Friday, February 19, 2016

A salacious South Seas post (part 2)

Reverting back to the story of the first European ship to arrive in Tahiti (The Dolphin) in 1767, a review of another book makes it clear that the sailors did not, ahem, waste any time:
Salmond recounts the moment the trade of sex for nails began in 1767 via the landing of a food-gathering party from Captain Samuel Wallis' ship HMS Dolphin, with "a Dear Irish boy, one of our Marins" having sex with a Tahitian woman in front of his companions. He got a thrashing from his fellow sailors for his lack of decency in not going behind a bush; his excuse was that he was afraid of losing the honour of being the first.
The watching Tahitians may have made a different sense of this public display. Their arioi (a largely male religious and aristocratic society, to grossly simplify their multiple roles in Tahitian society) would occasionally perform ceremonial public sex in their symbolic negotiations with 'Oro, a god associated with thunder, power and consequently sex.
In another of the Tahitians' efforts to manage the assumed ancestral power of the arriving strangers, women of the islands would circle the Westerners' boats, stamping their feet, grimacing, exposing their genitals and yelling. This potent display of unrestricted feminine power was meant to demean and work upon the restricted power of men, but the sailors seem largely to have interpreted it as a simple offer of sex.
I'm sort of interested in the matter of whether any English captains actually ever thought they could control their crew's behaviour.   It seems that Cook didn't try, but a bit to my surprise,  at least the Spanish may have tried to keep their sailors on the leash.  From the same link as before, there's this story of cultural differences causing serious issues when played out in front of others:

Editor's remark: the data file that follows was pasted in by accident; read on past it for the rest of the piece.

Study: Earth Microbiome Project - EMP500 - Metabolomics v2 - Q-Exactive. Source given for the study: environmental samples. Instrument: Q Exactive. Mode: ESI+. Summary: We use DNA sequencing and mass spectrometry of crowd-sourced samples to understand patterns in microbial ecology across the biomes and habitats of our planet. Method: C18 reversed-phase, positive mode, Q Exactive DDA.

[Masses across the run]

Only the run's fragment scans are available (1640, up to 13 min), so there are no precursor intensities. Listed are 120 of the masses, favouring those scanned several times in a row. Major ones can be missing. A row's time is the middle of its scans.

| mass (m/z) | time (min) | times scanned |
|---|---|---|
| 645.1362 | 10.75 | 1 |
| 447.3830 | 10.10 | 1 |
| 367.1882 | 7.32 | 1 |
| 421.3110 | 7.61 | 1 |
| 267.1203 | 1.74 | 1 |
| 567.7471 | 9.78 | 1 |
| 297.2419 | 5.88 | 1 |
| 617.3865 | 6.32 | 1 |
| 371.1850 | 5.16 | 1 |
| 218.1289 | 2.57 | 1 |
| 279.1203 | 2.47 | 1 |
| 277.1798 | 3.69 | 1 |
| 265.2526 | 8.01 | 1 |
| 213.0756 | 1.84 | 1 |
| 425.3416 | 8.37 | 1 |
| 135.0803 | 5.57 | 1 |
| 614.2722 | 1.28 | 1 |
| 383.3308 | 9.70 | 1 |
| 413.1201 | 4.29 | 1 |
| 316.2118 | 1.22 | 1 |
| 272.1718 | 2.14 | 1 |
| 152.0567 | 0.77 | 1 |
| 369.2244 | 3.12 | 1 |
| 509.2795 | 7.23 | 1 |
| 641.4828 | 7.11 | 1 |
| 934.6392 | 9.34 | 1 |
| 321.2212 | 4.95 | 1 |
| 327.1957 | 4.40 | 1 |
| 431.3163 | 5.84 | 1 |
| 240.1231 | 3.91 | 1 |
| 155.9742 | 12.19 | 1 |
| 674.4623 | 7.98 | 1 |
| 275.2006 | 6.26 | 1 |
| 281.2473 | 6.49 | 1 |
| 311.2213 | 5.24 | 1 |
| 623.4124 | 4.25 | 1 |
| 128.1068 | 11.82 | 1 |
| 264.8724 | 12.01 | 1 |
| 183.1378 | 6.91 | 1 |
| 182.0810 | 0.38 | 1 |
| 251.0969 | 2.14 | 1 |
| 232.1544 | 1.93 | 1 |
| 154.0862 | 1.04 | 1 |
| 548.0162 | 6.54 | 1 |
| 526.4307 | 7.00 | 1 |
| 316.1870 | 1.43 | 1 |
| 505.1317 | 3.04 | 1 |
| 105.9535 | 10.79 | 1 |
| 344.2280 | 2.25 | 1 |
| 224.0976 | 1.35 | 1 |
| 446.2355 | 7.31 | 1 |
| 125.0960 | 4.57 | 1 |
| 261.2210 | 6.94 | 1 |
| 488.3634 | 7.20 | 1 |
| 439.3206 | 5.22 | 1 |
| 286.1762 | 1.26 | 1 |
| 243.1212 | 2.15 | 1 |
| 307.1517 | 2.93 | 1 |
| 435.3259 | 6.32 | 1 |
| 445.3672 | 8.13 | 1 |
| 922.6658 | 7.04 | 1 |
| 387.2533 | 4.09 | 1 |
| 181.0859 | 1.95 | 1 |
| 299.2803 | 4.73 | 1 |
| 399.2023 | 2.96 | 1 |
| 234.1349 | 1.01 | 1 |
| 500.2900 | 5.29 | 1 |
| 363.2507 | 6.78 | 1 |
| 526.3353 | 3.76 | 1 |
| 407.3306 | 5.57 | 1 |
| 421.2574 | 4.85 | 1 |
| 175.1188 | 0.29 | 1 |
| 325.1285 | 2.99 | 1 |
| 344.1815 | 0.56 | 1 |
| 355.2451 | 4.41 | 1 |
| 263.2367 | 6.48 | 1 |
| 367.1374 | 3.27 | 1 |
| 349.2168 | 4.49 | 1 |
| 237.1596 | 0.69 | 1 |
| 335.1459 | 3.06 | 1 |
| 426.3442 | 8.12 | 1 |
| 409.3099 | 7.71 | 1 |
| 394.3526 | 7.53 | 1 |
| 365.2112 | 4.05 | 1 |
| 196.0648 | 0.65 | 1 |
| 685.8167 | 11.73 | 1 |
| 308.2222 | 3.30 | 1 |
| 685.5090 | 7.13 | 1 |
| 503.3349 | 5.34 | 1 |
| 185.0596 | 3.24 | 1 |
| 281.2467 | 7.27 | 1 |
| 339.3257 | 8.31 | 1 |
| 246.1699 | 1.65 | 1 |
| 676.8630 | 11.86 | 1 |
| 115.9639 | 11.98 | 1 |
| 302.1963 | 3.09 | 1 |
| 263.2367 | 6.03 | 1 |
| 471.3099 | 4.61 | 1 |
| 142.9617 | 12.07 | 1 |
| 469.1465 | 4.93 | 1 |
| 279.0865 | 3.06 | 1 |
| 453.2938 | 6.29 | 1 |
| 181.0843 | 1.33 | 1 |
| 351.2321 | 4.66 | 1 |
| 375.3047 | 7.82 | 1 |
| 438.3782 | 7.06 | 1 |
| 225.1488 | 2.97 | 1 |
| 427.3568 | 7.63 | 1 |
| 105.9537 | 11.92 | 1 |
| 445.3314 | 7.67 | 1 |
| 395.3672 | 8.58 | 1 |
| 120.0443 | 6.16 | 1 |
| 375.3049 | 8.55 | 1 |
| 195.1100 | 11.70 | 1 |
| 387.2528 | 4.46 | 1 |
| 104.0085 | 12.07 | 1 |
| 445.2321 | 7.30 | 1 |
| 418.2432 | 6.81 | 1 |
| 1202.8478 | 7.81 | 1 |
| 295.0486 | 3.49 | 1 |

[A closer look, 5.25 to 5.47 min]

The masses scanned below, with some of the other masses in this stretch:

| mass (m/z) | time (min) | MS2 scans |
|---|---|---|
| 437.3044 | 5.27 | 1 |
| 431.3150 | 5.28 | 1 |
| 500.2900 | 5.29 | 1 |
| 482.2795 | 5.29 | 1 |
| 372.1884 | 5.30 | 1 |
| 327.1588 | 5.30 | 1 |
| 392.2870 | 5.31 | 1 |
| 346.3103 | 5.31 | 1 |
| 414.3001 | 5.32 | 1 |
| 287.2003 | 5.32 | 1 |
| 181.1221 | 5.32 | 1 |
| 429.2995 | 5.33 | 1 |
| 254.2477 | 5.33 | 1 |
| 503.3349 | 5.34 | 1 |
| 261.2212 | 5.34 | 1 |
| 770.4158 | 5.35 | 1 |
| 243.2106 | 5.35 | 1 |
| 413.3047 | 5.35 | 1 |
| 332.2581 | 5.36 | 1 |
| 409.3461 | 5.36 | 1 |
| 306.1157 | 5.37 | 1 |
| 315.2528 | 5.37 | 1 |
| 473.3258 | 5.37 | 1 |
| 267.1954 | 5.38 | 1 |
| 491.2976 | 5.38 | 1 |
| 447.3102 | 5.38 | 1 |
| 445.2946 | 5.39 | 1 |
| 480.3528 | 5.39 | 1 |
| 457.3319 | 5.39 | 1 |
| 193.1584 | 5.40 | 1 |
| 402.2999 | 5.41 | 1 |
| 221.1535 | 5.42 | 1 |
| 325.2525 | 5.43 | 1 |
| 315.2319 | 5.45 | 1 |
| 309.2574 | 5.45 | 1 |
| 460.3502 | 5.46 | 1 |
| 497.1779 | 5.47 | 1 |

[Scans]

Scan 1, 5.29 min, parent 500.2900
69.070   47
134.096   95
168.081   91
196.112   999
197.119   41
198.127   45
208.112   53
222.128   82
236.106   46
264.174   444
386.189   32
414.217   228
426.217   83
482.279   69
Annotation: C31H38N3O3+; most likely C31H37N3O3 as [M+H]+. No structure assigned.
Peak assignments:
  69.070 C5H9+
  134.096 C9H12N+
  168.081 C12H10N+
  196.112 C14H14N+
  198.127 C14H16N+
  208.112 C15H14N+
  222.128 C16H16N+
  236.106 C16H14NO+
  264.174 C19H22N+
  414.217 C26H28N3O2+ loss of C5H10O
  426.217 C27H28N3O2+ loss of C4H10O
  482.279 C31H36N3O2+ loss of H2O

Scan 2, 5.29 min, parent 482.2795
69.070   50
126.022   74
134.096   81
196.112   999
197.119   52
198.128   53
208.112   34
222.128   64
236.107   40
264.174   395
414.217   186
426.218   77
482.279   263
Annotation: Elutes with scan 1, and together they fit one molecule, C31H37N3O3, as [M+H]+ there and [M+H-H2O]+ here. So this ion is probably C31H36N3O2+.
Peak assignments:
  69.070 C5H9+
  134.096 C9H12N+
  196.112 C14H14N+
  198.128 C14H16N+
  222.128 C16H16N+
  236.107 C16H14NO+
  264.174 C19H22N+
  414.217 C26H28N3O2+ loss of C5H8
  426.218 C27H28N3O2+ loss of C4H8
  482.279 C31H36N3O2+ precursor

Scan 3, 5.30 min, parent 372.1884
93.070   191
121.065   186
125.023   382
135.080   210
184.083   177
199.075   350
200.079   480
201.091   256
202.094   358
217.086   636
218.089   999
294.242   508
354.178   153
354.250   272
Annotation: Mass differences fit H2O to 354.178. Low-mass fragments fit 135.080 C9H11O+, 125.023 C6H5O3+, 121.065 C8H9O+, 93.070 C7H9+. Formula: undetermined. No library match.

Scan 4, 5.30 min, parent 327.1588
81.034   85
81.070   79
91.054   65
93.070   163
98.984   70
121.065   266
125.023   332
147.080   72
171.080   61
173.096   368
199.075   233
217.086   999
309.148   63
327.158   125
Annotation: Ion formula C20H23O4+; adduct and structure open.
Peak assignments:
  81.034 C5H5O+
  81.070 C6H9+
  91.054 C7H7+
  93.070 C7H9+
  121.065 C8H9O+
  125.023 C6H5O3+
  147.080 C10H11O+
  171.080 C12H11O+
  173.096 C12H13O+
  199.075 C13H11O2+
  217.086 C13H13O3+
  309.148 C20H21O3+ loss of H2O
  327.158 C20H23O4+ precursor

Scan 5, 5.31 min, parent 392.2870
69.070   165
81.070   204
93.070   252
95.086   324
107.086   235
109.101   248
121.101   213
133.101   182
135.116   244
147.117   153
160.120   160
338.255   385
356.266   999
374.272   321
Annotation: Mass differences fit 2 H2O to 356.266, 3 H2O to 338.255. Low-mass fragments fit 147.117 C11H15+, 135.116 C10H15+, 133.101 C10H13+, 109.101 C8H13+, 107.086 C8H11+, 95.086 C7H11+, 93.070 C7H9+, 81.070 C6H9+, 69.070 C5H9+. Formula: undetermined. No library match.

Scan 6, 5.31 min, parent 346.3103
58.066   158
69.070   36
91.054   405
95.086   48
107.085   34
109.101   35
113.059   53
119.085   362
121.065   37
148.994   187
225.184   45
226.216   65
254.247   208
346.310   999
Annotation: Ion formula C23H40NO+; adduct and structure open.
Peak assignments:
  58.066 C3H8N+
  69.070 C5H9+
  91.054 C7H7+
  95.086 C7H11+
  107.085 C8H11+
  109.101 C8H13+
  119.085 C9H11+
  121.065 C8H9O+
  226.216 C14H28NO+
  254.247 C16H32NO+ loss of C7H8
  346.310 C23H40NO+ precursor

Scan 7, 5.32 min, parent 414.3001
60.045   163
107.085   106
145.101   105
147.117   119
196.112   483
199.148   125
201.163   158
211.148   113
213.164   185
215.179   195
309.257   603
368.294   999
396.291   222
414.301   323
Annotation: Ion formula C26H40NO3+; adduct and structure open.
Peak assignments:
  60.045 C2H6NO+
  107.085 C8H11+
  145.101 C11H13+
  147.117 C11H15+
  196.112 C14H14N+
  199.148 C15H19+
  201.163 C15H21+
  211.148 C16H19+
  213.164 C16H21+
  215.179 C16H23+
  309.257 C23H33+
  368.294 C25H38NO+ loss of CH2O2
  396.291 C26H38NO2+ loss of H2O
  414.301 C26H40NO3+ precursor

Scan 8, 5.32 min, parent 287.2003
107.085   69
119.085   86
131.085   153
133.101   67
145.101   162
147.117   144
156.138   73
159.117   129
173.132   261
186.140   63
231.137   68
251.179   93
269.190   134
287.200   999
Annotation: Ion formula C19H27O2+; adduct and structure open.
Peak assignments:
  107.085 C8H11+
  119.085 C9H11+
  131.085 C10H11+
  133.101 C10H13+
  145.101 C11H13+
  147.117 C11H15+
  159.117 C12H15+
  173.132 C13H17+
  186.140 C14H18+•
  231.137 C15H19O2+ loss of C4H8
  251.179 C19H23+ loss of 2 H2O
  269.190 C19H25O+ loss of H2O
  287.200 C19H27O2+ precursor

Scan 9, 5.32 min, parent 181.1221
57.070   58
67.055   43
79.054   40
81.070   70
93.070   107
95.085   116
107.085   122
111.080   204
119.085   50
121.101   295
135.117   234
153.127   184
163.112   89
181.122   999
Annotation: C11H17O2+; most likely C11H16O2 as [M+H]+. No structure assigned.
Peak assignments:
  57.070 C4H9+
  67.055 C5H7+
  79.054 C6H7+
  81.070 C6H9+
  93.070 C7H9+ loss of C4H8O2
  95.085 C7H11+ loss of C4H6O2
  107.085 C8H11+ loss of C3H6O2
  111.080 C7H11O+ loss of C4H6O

Vehiatua, a Tahitian ari'i, visits a Spanish ship whose crew have been forbidden to have sex and whose ceremonial cross has already been planted on shore, and he proceeds to have oral sex with his "servant" (possibly a mahu, a man who lived as a woman) in the sergeants' mess. The pair are discovered and roundly thrashed by a common sailor, setting in motion orders and counter-orders of offence. The Tahitians' dignity is assaulted by their leader being beaten by a sailor; the sailor's dignity is assaulted by a male-to-male exchange so differently managed in ship-board life.
What about these arioi?  A description of their rather charmed life (save for the fact that they practiced infanticide - I gather that having kids around would be considered a drag on their lifestyle) is found in a paper with the hi-falutin' title "Getting Nailed: Re-inventing the European-Pacific Encounter In the Age of Global Capital":

Not entirely sure how one got to join this caste.  Invitation only, I guess?

Anyhow, it's worth at least one more post...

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